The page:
That being said, Soman, who was been working with Sea to Sky Community Services for 17 years, added the NDP-Green government has made bigger strides in childcare than previous provincial administrations.

“I have never seen as much support as we’ve had in the last four months,” Soman said.

For her part, Chen told The Chief that the government is still studying how early childhood educators should be paid.

“We are looking into fair compensation,” she said.

Chen added it’s hoped the study, which is expected to be due sometime in the summer, will shed some light on how the province will move forward on this issue.

“It is a broken system, and we’re trying to pull things together,” she said.

Chen also said the NDP-Green administration is set on alleviating the costs of education for these workers.

“We have set aside $136 million to look for recruitment and retention strategies and support for the sector,” she said.

“When it comes to cost of training, we have a bursary training program that’s funded through Early Childhood Education B.C.”

She said more money will be given to this program, and it’s expected more people will be eligible for assistance.

Another big question that has been top of mind since the provincial election is when the promised $10-a-day daycare will be rolling out.

“It’s a 10-year-plan,” Chen said.

“You will see thousands of families getting around $10 a day in the coming months and years.”

This, however, depends on each family’s income, she said.

Chen’s visit was part of a provincial tour, and comes weeks after the province announced it would take measures to make childcare more affordable.

Fee reductions that went into effect in April allowed some families to save up to $350 a month, according to the province.

This coming September, the province is expected to announce another initiative that would help reduce child care costs for lower-income families by up to $1,250 per month.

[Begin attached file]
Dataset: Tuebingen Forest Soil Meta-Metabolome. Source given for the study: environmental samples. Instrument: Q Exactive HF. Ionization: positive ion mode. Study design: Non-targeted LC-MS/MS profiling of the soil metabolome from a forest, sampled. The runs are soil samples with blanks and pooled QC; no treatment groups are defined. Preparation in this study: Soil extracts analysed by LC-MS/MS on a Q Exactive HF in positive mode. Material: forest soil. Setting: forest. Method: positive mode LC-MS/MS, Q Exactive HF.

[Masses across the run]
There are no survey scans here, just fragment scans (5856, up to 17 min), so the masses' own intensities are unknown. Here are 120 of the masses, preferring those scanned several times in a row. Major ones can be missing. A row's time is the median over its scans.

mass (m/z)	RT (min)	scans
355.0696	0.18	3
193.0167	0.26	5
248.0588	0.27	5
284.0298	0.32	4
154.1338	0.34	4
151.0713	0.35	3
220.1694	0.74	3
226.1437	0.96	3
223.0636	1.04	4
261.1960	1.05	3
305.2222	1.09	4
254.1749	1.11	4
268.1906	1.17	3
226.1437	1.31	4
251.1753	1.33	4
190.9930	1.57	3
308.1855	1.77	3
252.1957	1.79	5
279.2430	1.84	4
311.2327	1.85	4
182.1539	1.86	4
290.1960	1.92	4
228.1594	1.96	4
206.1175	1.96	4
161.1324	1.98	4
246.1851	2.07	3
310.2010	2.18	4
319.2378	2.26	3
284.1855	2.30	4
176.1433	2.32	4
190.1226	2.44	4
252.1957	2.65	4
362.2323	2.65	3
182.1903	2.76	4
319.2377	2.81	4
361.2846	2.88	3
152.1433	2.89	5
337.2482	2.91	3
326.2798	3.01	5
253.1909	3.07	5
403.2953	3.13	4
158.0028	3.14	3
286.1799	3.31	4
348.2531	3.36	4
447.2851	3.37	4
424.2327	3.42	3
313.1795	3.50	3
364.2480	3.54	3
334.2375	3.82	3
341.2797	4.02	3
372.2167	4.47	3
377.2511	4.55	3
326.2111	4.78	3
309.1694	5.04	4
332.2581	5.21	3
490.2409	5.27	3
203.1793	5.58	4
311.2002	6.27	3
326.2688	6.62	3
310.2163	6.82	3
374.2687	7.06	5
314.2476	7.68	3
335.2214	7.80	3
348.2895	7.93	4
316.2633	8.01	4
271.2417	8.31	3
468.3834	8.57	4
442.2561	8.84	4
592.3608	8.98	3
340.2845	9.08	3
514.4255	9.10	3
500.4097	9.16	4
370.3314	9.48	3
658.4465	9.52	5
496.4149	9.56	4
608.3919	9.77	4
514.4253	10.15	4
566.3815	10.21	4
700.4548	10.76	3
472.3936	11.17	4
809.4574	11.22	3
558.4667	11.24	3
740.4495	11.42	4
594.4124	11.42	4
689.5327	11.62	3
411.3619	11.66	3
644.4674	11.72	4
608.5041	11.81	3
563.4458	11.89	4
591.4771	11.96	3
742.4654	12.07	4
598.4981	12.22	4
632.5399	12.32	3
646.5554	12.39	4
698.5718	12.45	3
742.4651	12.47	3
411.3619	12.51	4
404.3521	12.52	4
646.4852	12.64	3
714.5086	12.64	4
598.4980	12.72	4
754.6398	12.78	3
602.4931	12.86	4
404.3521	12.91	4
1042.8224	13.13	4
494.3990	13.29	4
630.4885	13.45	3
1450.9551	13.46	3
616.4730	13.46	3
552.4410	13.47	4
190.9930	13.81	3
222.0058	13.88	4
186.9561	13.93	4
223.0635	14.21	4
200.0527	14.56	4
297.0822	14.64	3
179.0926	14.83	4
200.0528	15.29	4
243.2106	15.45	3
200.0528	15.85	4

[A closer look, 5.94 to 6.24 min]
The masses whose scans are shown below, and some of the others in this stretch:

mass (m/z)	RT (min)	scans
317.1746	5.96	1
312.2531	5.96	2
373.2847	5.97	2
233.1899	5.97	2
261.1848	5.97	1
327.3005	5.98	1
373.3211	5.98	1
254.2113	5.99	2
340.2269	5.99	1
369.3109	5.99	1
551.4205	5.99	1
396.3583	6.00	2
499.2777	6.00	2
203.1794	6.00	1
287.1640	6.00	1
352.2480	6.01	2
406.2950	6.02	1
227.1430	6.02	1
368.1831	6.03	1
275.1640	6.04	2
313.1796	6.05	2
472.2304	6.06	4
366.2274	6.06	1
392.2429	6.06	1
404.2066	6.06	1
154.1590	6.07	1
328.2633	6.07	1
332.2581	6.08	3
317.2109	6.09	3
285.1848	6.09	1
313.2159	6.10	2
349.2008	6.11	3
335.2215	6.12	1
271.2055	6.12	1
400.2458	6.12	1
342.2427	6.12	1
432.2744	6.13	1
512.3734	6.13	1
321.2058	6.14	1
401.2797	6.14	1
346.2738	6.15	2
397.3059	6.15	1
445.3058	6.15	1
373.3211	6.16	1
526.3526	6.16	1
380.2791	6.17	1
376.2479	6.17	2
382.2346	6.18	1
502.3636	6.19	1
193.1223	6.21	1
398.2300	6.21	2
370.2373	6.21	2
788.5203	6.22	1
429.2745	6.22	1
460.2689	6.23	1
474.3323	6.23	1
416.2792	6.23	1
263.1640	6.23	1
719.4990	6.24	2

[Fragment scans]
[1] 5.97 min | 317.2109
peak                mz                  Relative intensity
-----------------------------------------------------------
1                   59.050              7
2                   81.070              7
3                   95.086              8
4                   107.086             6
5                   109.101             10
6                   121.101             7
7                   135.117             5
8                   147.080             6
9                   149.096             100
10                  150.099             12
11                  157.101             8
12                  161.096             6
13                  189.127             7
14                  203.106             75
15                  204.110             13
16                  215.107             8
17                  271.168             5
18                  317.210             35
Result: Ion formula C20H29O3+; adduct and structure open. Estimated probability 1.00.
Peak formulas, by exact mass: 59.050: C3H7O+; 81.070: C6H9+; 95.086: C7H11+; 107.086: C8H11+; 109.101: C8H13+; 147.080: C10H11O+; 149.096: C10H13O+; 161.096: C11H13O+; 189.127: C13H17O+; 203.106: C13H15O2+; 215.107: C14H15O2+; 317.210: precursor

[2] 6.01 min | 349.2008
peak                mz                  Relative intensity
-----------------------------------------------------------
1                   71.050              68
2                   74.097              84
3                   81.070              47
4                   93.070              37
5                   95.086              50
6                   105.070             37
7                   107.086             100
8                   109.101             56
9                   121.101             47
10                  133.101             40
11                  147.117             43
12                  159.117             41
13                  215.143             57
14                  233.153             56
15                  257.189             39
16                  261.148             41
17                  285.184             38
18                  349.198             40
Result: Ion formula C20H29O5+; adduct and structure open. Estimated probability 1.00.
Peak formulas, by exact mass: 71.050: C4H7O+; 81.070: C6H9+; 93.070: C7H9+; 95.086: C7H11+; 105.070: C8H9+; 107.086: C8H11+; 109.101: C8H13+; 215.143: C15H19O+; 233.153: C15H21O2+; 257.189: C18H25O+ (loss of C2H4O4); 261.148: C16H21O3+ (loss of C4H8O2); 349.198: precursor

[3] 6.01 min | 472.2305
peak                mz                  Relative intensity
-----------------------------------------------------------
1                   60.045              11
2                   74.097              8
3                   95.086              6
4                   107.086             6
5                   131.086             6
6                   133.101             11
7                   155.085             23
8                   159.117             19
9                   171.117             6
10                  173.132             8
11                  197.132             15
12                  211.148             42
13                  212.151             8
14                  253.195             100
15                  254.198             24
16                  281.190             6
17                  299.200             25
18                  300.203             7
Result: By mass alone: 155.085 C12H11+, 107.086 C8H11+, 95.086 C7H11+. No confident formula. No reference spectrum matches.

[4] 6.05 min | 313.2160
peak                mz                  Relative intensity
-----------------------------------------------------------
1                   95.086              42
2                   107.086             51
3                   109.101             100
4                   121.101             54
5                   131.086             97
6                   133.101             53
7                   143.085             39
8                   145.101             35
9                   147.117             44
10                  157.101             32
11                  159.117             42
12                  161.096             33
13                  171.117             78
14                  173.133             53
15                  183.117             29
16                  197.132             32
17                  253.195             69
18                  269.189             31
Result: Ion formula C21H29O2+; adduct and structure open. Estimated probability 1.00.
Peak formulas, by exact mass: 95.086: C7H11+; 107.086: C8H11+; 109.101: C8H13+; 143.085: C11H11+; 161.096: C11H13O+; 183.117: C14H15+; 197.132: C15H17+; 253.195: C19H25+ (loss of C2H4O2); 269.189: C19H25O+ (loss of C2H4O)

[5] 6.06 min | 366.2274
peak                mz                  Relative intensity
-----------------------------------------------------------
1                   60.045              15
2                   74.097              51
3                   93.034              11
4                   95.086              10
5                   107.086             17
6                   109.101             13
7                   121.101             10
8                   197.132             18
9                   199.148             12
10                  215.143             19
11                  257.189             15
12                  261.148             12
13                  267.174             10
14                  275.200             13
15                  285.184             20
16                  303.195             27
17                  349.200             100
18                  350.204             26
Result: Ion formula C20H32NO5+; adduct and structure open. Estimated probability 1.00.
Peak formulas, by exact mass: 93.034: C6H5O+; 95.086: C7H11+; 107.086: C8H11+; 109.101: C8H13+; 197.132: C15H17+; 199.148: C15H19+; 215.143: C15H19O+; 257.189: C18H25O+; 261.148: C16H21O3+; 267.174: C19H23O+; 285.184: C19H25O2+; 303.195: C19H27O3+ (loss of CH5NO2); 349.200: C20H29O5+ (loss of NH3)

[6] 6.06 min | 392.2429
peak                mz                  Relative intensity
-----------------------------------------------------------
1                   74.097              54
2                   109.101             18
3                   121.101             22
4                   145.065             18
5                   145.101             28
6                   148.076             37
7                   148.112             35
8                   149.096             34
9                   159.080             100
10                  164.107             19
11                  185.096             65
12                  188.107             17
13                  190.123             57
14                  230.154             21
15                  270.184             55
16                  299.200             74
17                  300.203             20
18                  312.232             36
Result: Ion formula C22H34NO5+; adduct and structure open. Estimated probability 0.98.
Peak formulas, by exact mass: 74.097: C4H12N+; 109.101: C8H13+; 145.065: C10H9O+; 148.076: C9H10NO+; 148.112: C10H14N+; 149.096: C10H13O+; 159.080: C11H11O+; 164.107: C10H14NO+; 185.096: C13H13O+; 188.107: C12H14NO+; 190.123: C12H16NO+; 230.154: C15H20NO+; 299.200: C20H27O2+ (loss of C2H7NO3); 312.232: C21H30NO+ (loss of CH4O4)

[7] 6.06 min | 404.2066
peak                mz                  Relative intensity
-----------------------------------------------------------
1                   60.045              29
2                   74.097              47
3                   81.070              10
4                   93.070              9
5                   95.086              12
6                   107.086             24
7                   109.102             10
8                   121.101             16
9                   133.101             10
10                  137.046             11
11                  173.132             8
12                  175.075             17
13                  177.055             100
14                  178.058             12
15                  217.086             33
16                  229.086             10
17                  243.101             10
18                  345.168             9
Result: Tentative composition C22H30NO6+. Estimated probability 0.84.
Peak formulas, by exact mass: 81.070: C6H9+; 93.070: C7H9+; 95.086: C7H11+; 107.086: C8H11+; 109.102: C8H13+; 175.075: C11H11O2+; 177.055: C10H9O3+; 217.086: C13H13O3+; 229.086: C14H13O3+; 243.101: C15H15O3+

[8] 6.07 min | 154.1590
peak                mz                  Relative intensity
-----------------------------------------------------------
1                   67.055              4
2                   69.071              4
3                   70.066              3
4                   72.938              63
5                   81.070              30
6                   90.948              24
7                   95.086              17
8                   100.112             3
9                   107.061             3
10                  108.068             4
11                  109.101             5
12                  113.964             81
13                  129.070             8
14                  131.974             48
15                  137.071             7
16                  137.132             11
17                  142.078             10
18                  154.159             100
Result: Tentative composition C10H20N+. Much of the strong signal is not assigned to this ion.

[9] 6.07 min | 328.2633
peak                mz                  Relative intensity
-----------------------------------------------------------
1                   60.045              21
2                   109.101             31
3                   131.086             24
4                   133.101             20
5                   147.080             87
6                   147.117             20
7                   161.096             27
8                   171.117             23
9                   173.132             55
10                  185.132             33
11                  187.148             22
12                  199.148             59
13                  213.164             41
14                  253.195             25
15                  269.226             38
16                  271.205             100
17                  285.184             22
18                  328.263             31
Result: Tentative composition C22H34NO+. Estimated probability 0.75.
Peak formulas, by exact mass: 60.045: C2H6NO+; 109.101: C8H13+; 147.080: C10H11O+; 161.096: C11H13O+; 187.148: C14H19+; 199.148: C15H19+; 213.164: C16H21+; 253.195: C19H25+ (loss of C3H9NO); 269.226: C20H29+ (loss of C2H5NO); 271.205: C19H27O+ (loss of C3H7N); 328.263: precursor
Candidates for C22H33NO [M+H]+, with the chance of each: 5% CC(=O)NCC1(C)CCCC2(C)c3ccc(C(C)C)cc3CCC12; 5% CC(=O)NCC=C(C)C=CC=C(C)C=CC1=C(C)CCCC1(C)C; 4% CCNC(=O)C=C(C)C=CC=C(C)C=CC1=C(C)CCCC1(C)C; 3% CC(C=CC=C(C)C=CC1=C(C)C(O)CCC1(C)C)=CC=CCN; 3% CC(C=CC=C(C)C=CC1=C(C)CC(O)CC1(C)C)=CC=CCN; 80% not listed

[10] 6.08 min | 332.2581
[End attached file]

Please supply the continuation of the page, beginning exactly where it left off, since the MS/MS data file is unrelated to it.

It’s expected to affect about 86,000 B.C. families a year by 2020-21, the province said.

Chen was also present for a groundbreaking ceremony for Garibaldi Highlands Elementary. The province announced in December that it would be providing funding to add 44 childcare spaces to the school.

A total of $366,849 went to the Sea to Sky Community Services Society, which allowed it to start constructing a childcare facility starting June 11.

Prior to the December announcement, it was reported the Garibaldi Highlands childcare space would be shut down because of the restored teachers agreement that would change classroom sizes. School space was needed for class, the Sea to Sky School District said at the time.

Once constructed, it’s expected the new facility would allow both childcare and classes to coexist on school grounds.

The province said that over the next three years it will be putting in $1 billion in hopes of laying the foundation for universal child care in B.C.

According to the District’s draft Official Community Plan, in June 2016 the total supply of child care spaces in Squamish was 779.

Those numbers work out to one in five spaces for children under 15, and slightly more than one in four spaces for kids under 10.



***Please note this story has been updated to correct the stated cost of Douglas College's early childhood education diploma.